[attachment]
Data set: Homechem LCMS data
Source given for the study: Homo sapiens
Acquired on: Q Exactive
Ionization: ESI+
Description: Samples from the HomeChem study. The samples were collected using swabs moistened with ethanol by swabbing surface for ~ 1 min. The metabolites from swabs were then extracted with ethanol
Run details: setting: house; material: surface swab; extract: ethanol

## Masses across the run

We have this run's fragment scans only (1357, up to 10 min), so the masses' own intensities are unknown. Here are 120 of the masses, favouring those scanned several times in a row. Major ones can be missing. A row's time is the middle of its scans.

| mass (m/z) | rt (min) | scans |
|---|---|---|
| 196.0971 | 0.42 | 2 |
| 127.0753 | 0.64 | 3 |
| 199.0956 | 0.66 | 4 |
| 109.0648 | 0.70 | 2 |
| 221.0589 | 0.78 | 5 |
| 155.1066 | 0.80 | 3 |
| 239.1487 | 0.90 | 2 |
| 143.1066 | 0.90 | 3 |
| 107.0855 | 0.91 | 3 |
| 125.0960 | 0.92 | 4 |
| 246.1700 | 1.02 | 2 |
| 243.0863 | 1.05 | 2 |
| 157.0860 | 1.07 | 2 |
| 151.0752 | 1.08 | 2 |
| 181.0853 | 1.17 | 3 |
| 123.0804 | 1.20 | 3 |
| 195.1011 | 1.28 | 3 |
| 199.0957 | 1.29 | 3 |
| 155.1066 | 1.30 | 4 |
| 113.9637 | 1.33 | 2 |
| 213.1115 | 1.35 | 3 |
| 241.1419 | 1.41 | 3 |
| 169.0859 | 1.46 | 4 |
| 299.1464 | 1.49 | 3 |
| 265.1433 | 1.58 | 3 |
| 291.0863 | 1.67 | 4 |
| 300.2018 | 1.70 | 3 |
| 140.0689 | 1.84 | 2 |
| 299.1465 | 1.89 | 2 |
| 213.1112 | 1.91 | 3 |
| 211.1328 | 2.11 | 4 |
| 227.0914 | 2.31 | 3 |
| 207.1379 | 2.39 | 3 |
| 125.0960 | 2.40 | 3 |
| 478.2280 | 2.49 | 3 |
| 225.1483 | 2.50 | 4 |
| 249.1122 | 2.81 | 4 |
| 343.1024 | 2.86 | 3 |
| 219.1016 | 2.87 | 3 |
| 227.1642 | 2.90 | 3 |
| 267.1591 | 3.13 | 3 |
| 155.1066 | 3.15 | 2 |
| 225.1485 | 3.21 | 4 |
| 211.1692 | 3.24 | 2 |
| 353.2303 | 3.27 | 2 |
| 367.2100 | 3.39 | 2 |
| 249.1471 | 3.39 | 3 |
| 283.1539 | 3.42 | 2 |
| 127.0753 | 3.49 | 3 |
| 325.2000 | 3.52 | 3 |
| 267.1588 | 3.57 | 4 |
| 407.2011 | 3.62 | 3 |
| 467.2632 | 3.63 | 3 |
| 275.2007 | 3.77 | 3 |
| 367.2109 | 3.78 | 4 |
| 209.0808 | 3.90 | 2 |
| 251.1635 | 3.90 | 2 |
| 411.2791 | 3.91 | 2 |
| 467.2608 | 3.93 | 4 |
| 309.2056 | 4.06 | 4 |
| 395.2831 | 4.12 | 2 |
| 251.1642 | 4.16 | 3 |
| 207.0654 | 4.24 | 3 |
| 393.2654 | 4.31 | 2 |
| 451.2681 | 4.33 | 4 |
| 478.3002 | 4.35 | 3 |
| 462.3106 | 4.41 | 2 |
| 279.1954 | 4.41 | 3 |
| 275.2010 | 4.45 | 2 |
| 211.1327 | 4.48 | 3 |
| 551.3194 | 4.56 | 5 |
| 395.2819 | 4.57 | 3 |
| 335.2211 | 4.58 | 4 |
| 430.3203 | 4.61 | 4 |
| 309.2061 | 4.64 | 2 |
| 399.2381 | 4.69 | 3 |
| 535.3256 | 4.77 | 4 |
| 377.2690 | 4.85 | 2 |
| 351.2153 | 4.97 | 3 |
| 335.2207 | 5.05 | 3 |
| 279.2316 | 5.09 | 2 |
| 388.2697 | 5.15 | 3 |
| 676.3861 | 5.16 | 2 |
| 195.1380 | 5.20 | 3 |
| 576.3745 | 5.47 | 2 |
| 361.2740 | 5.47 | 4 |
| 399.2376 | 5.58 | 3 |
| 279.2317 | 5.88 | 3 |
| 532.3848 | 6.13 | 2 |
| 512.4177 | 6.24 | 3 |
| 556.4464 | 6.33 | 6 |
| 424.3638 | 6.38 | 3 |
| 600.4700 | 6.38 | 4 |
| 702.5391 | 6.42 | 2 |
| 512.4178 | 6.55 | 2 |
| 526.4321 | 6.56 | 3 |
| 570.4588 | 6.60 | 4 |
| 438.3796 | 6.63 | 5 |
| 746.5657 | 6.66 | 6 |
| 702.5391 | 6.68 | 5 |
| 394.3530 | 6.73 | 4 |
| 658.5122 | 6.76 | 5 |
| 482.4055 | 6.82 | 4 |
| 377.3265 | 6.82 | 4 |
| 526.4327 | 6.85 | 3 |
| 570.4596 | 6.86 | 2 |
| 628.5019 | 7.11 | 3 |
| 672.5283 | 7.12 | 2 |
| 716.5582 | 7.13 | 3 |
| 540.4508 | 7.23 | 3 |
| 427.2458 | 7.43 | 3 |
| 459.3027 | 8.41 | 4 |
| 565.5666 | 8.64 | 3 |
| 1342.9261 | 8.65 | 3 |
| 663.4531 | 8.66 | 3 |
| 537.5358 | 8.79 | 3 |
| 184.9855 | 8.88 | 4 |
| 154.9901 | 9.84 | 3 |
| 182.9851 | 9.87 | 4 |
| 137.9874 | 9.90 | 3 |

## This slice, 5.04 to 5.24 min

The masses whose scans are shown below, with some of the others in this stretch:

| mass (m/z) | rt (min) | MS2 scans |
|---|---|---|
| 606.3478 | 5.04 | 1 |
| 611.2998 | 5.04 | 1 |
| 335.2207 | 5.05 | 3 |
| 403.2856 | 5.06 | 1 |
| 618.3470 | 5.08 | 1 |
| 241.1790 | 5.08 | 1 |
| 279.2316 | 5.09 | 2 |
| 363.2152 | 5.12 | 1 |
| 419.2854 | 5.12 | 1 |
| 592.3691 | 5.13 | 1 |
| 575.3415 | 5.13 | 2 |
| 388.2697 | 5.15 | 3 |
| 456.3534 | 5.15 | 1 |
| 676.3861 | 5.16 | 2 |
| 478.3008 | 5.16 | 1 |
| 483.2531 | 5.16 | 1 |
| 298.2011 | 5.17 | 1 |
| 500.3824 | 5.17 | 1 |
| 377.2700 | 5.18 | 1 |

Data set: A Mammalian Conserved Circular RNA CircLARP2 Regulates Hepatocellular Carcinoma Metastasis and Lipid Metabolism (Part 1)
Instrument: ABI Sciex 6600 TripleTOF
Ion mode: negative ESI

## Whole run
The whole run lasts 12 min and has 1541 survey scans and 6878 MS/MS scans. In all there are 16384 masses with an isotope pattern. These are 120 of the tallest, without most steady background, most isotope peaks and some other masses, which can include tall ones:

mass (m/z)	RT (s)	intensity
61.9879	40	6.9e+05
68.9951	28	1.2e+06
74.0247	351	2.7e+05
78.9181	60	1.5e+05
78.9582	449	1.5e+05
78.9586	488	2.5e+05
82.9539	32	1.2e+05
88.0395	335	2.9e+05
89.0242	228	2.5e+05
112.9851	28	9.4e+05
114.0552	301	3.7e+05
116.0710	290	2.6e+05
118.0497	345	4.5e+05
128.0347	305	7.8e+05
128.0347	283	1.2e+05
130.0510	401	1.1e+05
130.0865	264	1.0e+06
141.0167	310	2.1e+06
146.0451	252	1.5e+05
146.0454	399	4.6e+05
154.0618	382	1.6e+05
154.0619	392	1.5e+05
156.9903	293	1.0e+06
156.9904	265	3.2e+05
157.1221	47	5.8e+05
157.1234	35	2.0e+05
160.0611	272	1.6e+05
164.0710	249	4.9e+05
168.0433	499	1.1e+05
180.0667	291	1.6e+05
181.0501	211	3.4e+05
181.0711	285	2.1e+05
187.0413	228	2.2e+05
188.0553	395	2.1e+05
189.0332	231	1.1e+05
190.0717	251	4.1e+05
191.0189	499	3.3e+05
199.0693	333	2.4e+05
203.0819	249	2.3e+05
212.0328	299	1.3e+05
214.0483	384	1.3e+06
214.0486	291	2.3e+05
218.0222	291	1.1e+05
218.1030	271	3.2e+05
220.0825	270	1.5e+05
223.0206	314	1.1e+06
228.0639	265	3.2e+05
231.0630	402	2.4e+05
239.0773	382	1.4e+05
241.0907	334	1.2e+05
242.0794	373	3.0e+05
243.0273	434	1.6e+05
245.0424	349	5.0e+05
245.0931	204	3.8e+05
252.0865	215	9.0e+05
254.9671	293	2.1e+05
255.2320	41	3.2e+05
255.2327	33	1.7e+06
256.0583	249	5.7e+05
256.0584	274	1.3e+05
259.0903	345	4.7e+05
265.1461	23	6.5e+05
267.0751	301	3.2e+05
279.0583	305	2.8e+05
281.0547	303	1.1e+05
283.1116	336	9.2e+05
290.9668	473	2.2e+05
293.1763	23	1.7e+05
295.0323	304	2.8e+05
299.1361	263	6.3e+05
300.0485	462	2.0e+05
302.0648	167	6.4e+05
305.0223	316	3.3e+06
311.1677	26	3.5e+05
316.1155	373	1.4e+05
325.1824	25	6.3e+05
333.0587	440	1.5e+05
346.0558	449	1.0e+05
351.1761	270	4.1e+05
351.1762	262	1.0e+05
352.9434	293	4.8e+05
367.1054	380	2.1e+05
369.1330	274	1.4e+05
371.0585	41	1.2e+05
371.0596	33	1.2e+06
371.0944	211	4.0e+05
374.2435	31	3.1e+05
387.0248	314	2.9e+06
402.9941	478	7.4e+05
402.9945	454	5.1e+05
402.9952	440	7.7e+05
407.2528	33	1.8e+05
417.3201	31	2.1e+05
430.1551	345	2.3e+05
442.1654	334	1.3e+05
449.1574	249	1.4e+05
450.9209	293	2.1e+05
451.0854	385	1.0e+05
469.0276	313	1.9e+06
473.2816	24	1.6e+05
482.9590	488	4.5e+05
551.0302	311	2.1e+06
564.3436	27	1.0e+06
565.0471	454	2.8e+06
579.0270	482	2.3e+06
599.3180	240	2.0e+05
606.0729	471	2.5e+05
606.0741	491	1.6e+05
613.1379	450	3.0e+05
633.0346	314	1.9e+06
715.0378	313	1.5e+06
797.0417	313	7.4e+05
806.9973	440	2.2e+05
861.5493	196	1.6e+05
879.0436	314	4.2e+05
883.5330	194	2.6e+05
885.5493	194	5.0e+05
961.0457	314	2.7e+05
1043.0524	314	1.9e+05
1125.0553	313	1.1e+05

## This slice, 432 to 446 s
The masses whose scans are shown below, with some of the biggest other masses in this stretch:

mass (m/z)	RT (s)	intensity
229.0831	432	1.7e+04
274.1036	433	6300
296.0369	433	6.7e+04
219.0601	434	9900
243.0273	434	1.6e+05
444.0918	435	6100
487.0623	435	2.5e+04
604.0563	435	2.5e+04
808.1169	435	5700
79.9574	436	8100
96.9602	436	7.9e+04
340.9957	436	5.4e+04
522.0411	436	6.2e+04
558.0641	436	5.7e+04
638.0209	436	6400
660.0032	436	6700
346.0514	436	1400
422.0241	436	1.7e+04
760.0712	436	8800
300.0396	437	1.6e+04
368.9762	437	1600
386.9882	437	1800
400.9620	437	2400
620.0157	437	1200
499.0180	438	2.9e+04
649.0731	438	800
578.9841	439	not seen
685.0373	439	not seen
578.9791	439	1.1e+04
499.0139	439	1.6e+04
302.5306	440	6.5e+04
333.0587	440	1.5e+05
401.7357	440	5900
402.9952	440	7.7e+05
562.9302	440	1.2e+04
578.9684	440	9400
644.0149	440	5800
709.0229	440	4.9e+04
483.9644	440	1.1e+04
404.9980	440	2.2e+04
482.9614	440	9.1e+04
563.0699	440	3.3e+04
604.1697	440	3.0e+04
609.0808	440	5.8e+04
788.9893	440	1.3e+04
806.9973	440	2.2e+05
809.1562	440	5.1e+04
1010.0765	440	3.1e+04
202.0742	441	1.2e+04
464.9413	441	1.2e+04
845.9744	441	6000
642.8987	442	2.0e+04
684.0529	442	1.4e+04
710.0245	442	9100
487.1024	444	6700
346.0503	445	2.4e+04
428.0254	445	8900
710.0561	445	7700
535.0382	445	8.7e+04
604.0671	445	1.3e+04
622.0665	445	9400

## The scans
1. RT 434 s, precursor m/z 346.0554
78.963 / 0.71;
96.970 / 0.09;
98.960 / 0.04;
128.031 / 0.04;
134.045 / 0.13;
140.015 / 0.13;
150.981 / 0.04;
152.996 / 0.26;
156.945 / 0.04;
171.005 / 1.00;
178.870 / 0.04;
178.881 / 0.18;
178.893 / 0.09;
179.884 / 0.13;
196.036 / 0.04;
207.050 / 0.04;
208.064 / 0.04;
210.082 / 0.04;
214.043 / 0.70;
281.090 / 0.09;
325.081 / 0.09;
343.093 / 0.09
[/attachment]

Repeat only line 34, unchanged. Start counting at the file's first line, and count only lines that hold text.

| 299.1464 | 1.49 | 3 |